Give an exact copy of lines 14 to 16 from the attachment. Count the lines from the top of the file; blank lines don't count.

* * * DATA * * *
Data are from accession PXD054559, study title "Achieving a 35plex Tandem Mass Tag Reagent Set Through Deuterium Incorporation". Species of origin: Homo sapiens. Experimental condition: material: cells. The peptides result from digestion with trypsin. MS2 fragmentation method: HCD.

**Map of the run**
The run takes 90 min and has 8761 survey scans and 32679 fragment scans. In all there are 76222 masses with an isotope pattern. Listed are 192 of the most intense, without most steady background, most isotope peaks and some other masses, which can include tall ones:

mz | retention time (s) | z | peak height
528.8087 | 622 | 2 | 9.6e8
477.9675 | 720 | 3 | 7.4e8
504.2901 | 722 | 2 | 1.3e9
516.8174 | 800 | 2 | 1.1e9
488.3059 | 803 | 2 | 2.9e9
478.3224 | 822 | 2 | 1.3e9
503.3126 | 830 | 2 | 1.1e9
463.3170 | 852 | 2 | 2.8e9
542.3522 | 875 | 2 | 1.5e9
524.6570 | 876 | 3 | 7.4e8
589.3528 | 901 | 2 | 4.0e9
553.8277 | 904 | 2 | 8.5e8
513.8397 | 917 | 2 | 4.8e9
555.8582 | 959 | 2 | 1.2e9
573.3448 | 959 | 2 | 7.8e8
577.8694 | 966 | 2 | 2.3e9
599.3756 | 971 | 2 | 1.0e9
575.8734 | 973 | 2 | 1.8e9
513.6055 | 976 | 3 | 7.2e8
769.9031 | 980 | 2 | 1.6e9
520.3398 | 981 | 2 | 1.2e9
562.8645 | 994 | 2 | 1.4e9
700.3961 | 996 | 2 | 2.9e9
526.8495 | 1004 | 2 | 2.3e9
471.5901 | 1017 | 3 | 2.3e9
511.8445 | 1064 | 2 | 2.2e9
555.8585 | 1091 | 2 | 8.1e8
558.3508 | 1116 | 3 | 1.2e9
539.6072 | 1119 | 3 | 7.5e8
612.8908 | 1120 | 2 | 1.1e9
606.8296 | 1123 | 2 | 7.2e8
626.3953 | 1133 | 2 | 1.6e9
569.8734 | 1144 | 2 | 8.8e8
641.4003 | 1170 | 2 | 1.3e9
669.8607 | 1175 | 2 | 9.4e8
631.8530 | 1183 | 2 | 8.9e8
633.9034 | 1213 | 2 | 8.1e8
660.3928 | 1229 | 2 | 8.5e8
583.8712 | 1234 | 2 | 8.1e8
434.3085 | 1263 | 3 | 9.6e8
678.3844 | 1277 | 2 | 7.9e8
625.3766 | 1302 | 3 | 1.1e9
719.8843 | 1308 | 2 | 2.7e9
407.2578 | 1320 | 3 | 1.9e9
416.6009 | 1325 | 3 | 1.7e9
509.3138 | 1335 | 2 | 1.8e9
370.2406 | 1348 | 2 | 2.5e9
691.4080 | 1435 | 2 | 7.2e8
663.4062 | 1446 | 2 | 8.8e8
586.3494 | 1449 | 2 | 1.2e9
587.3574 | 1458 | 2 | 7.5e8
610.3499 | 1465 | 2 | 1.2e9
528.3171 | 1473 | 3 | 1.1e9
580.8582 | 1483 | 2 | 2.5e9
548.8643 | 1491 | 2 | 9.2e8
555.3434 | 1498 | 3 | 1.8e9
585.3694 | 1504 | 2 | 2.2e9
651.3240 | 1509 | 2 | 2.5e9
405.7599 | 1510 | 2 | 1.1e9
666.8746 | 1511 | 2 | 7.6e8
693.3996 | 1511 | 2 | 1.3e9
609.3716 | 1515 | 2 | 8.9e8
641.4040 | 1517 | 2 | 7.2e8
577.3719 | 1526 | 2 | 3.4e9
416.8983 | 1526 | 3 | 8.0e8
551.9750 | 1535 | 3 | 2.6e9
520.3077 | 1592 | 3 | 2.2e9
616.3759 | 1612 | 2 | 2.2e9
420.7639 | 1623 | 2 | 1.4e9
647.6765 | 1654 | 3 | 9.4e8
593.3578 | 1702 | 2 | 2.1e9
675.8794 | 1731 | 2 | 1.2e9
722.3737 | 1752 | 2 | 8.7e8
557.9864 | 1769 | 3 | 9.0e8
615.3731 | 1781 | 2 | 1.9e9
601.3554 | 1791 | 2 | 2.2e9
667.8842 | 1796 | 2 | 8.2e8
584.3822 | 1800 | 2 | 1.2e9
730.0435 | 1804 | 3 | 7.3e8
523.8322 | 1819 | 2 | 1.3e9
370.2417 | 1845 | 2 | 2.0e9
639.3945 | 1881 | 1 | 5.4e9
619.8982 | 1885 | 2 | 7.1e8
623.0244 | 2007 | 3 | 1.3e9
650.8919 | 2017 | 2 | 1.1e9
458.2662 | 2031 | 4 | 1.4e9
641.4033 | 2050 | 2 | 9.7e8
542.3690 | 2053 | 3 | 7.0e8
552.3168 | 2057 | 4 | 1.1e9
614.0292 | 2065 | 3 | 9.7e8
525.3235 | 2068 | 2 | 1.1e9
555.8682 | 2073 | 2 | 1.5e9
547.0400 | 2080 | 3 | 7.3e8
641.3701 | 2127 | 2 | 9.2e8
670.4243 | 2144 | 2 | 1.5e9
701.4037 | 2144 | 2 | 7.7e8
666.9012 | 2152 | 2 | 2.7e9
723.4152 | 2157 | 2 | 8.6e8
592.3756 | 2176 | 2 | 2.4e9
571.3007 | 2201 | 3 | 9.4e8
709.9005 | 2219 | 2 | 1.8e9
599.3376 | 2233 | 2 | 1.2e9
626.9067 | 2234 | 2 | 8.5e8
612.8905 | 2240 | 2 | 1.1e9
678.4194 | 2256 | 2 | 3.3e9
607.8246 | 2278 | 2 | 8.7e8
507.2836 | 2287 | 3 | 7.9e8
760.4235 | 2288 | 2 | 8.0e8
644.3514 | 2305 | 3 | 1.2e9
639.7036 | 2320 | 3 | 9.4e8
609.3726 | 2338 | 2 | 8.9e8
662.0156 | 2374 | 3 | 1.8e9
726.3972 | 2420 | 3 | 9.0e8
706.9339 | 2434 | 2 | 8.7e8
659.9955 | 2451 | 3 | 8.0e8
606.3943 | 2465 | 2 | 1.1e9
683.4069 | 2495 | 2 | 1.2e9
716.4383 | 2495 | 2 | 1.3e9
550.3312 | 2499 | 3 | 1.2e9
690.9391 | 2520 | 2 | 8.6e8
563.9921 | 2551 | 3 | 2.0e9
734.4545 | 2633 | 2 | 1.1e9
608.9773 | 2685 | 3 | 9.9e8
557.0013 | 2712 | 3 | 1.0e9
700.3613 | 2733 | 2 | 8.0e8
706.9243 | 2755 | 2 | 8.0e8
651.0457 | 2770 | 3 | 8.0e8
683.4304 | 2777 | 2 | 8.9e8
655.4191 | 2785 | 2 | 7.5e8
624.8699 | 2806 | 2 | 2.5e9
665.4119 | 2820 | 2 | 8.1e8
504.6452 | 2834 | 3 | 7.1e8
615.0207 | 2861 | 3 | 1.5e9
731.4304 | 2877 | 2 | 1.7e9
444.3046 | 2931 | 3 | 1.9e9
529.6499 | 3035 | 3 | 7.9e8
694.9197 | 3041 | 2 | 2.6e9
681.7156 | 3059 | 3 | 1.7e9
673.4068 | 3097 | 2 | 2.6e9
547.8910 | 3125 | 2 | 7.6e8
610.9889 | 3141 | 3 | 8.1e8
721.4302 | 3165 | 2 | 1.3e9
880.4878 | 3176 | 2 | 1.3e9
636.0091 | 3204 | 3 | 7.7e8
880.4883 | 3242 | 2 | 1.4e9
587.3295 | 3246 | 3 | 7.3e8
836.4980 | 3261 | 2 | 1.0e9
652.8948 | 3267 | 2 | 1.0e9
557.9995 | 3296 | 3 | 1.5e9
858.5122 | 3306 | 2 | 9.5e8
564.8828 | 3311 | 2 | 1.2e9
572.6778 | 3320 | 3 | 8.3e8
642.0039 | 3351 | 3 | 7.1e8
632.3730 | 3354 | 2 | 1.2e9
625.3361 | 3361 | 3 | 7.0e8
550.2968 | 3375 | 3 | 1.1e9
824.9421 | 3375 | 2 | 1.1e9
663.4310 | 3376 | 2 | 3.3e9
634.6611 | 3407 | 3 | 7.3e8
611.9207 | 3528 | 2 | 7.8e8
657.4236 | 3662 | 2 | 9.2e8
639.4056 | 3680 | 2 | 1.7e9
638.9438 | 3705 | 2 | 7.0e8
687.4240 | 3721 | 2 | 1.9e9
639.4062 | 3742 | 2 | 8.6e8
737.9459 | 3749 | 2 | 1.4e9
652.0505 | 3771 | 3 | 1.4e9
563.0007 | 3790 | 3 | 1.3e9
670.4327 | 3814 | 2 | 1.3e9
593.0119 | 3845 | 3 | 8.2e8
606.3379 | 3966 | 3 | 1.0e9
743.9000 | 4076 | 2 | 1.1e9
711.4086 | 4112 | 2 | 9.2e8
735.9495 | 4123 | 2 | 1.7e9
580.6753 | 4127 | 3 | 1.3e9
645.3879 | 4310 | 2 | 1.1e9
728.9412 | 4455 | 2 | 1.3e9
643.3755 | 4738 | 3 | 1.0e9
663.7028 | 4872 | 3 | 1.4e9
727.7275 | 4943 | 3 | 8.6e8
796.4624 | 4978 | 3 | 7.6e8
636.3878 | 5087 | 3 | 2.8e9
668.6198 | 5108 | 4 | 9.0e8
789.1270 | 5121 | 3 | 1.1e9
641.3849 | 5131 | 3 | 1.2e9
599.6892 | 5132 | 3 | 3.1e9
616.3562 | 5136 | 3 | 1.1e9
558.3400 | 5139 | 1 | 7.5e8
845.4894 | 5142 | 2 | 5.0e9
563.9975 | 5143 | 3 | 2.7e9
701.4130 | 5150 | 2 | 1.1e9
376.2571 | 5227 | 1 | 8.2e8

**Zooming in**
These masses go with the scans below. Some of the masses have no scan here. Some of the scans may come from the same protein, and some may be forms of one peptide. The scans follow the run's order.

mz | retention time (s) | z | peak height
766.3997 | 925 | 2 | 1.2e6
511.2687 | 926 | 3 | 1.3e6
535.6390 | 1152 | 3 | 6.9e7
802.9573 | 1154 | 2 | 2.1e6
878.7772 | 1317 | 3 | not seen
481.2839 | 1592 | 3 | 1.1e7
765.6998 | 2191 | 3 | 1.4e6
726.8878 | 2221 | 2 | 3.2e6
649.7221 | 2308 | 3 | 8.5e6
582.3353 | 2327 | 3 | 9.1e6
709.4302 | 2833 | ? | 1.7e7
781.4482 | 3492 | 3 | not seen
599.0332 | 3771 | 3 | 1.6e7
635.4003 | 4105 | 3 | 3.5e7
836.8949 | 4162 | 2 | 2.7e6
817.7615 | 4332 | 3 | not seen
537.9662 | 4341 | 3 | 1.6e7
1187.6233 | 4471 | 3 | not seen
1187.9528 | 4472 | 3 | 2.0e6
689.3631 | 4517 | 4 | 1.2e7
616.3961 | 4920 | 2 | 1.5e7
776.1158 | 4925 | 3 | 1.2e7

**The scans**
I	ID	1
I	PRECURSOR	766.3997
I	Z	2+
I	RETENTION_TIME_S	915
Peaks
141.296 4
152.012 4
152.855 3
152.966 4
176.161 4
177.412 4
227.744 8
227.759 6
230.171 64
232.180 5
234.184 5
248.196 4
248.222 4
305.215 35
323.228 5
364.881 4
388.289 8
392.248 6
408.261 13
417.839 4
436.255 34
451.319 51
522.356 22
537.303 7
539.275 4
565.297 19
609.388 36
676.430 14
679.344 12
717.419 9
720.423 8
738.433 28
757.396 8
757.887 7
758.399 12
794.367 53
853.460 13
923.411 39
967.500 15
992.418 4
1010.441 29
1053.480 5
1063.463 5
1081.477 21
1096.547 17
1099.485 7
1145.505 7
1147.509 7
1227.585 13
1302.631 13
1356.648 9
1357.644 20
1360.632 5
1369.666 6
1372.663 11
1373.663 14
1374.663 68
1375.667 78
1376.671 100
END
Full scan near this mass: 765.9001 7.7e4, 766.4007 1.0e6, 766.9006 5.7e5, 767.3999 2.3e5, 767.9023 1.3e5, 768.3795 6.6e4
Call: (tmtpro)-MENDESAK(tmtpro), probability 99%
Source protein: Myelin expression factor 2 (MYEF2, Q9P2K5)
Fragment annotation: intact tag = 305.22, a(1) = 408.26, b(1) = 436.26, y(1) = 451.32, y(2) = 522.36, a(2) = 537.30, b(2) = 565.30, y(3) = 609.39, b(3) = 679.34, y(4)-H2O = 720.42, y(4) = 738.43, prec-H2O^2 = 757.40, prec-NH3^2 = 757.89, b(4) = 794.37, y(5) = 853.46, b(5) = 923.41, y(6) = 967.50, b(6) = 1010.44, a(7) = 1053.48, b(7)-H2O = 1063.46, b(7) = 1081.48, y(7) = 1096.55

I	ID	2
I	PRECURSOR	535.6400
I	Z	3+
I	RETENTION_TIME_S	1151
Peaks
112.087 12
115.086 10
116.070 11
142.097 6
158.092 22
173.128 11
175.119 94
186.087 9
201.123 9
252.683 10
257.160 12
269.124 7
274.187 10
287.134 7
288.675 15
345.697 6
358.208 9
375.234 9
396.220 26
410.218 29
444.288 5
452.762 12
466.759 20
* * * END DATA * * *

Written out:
524.6570 | 876 | 3 | 7.4e8
589.3528 | 901 | 2 | 4.0e9
553.8277 | 904 | 2 | 8.5e8